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Latest Somerset crash site findings may yield added IDs

Wednesday, October 03, 2001

By Tom Gibb, Post-Gazette Staff Writer

STONYCREEK, Pa. -- The Somerset County coroner said yesterday that he should know by this weekend if the last big sweep of the United Airlines Flight 93 crash scene yielded remains that he can link to any of the 44 people who were aboard the hijacked airliner.

But a week after the FBI closed its criminal investigation at the Somerset County site, county Coroner Wallace Miller indicated that his job has switched largely from search and recovery to a cleanup of what he deems sacred ground.

"I consider this site almost like a cemetery," Miller said yesterday. "When you walk through a cemetery and you see debris, you pick it up."

Over the weekend, about 300 volunteers combed a half-mile square around the crash site and found enough debris from the Boeing 757 to fill about one-third of a trash container.

Most of it was little more than thumbnail size -- "no bigger than a pop rivet holding two pieces of aluminum," Miller said yesterday -- that last week's rains washed from trees bordering the stretch of strip mine where the airliner crashed nose-first Sept. 11.

No significant evidence turned up, Miller said, and there probably won't be a repeat of anything the size of last weekend's search.

"We don't anticipate anything else on that scale," he said. "But I wouldn't rule out at least one additional sweep."

The FBI has mandated DNA testing to confirm the identities of remains, a process just beginning that Miller said could take four to six months. But using mostly dental records, Miller and staff have identified remains of 12 passengers -- a number that the coroner said might grow with last weekend's recovery of additional remains.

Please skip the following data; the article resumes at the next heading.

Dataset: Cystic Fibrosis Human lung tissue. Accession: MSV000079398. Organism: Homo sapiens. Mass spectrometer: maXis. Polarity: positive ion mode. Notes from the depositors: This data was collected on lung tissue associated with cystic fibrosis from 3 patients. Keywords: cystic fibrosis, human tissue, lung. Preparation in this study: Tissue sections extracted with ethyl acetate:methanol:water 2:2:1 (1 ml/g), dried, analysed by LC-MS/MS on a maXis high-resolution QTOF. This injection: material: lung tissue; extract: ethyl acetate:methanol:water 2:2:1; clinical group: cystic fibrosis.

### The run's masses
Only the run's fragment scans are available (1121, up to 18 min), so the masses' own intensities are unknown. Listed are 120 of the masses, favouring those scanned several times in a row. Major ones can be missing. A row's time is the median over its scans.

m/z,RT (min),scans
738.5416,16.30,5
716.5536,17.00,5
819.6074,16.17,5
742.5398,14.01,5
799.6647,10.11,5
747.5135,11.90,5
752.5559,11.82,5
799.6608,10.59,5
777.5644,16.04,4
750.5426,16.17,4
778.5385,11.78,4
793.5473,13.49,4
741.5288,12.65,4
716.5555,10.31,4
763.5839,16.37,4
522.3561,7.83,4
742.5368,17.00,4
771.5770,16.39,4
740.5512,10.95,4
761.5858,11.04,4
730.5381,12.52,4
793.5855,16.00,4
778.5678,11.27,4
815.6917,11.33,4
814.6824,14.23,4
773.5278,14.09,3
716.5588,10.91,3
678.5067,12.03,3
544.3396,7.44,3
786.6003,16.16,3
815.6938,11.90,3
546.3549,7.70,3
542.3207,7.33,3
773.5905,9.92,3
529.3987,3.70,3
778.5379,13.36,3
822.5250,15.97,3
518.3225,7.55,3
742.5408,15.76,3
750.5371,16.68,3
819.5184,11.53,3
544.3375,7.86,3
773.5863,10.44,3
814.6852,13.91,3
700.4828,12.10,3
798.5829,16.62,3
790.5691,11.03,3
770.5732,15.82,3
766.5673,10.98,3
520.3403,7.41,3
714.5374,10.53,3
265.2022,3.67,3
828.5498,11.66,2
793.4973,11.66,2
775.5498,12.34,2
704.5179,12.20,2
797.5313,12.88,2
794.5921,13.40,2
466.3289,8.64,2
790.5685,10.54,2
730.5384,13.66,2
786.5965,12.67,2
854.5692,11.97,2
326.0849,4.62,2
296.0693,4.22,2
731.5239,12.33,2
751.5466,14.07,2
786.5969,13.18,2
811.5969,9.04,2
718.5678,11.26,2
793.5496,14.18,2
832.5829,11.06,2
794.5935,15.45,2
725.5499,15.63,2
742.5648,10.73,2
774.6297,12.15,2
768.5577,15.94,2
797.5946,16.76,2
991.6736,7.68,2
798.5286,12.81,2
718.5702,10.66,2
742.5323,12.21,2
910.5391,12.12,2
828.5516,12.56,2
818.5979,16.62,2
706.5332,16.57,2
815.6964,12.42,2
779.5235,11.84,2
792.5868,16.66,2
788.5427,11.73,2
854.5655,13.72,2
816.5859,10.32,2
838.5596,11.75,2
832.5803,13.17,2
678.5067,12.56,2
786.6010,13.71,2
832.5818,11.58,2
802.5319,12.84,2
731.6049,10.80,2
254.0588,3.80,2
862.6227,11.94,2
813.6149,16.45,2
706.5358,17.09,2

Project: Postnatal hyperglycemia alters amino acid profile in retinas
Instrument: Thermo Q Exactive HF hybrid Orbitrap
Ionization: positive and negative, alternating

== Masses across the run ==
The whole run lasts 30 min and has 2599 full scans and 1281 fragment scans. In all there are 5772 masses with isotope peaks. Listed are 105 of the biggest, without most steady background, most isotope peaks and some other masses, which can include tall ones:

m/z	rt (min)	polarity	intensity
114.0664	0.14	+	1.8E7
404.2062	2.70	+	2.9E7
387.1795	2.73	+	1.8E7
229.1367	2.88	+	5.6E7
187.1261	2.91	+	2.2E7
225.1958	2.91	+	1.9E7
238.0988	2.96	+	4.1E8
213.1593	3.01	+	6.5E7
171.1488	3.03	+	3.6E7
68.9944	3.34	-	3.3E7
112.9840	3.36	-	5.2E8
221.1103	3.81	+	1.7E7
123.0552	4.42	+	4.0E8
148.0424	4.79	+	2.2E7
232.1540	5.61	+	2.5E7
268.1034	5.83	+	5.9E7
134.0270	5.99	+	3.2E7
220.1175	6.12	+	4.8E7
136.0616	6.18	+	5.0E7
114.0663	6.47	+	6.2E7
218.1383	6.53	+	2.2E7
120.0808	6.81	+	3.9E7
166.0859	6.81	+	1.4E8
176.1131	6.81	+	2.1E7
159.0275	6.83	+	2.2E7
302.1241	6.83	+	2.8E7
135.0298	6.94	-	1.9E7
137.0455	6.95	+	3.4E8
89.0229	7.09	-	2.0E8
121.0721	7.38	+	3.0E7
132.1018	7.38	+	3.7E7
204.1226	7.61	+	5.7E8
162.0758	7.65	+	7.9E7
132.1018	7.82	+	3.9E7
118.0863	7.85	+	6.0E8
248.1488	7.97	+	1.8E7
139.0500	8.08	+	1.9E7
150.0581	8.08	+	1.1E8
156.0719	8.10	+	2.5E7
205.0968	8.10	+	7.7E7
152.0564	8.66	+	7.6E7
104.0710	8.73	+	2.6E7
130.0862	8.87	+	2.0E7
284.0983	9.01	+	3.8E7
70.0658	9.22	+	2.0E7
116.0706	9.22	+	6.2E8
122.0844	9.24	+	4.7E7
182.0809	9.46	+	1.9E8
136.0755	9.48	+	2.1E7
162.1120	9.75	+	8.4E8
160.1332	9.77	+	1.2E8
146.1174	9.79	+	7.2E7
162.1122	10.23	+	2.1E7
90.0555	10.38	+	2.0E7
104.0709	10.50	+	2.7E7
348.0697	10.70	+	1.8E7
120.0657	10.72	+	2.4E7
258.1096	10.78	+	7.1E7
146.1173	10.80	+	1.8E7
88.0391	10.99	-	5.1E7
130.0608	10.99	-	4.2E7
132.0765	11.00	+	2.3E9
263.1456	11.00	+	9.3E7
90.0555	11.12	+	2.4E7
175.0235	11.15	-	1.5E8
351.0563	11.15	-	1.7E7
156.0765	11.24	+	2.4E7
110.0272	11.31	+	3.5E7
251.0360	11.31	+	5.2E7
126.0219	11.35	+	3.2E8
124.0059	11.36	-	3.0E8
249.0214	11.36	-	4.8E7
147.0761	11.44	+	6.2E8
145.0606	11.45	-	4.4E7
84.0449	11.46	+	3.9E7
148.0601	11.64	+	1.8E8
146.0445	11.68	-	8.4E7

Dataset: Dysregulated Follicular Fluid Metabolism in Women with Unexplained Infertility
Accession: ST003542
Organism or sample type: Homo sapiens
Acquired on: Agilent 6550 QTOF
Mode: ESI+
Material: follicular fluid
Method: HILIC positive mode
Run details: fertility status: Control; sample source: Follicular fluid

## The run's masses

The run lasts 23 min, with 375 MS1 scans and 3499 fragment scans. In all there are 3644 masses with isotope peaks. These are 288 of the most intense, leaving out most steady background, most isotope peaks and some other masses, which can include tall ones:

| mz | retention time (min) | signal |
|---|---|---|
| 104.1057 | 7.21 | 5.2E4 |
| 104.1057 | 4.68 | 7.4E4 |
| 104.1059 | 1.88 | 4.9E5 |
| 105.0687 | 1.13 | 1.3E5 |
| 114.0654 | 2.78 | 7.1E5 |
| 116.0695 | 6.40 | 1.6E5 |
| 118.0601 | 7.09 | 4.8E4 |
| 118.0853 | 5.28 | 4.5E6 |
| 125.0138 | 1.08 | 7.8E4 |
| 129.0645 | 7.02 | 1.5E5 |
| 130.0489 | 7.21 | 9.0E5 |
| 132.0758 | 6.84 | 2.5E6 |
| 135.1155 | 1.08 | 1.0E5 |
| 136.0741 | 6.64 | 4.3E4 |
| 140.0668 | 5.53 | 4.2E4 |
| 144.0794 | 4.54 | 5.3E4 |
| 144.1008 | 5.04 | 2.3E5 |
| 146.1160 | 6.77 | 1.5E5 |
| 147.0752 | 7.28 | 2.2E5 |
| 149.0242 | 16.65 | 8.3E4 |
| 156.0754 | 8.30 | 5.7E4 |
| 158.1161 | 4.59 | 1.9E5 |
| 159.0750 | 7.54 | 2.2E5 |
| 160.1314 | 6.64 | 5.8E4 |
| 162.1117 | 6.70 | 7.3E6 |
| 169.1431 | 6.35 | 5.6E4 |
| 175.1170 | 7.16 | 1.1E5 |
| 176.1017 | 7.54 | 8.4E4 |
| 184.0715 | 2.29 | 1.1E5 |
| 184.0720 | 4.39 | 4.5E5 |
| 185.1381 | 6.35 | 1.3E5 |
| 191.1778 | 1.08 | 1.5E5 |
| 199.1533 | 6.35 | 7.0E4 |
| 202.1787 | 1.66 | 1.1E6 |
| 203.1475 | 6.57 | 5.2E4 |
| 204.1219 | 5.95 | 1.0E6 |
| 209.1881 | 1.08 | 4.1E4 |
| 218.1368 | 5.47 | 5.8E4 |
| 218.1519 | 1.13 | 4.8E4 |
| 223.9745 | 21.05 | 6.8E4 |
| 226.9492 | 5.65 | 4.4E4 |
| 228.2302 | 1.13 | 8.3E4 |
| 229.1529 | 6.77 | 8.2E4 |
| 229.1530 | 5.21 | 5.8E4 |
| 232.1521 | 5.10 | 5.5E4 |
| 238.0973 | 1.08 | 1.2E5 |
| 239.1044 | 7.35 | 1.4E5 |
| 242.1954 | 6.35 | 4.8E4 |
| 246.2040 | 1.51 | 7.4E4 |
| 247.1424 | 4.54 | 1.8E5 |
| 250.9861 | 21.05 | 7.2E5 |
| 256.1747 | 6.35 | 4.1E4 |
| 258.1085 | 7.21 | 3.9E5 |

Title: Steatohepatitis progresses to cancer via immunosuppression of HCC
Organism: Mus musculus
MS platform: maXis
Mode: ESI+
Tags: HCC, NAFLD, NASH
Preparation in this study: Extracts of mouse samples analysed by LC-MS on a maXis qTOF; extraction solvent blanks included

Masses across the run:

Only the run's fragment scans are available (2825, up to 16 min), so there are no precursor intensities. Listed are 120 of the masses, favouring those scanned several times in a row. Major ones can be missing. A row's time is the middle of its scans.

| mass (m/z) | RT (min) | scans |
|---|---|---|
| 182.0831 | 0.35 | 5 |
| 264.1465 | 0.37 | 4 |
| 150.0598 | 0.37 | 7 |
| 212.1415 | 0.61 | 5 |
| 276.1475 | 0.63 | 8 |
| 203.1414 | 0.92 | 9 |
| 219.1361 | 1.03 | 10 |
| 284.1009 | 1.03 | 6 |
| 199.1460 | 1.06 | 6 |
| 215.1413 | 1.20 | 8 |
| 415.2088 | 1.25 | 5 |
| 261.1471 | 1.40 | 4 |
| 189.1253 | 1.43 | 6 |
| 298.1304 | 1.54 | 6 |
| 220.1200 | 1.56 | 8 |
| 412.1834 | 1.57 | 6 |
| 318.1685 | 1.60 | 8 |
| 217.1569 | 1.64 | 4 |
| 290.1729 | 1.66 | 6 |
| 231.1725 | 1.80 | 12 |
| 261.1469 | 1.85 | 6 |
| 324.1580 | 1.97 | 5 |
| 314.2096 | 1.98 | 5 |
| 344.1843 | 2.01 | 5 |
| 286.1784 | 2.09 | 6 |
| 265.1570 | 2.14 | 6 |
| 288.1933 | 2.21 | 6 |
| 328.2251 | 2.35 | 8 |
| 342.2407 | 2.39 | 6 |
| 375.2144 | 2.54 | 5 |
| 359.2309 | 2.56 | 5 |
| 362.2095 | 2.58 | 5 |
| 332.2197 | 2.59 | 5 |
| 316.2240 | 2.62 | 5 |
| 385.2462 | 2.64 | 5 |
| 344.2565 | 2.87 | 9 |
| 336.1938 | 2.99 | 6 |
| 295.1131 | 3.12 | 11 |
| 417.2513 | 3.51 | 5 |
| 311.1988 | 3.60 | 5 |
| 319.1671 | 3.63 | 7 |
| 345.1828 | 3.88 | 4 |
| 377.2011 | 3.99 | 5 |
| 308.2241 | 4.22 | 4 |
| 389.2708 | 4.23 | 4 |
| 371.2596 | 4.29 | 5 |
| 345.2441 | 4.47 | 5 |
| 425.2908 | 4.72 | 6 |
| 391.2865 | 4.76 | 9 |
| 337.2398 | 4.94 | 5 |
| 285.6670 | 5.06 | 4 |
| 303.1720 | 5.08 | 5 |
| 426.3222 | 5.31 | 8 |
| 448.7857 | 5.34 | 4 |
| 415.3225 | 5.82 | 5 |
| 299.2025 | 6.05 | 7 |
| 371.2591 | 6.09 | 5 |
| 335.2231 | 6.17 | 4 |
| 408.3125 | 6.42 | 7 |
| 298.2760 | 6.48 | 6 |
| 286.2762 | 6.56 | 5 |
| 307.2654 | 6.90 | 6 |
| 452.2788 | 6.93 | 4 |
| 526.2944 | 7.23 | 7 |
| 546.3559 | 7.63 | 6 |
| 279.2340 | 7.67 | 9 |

Remains, like the aircraft wreckage itself, were scattered when the jet hit the ground at as much as 575 mph, then exploded in a fireball of fuel.

With those of 12 people identified, Miller and his team have identified the remains of 27 percent of the people on the plane, more than the 20 percent match he said that experts predicted at the outset.

Now, attention has turned to restoring the site itself.

By today, Environmental Resources Management Inc. of Pine, a contractor hired by United, expects to return 5,000 to 6,000 cubic yards of soil to the 50-foot hole dug around the crater left by the crash.

The soil is being tested for jet fuel, and at least three test wells have been sunk to monitor groundwater, since three nearby homes are served by wells, Betsy Mallison, a state Department of Environmental Protection spokeswoman, said.

So far, no contamination has been discovered, she said.

For Miller, the focus seems to rest just as heavily on aesthetics -- from removing debris to felling charred trees that could be upsetting to relatives of Flight 93's passengers and crew.

"This site won't be released until we're comfortable that we've removed as much of this debris as is humanly possible," he said.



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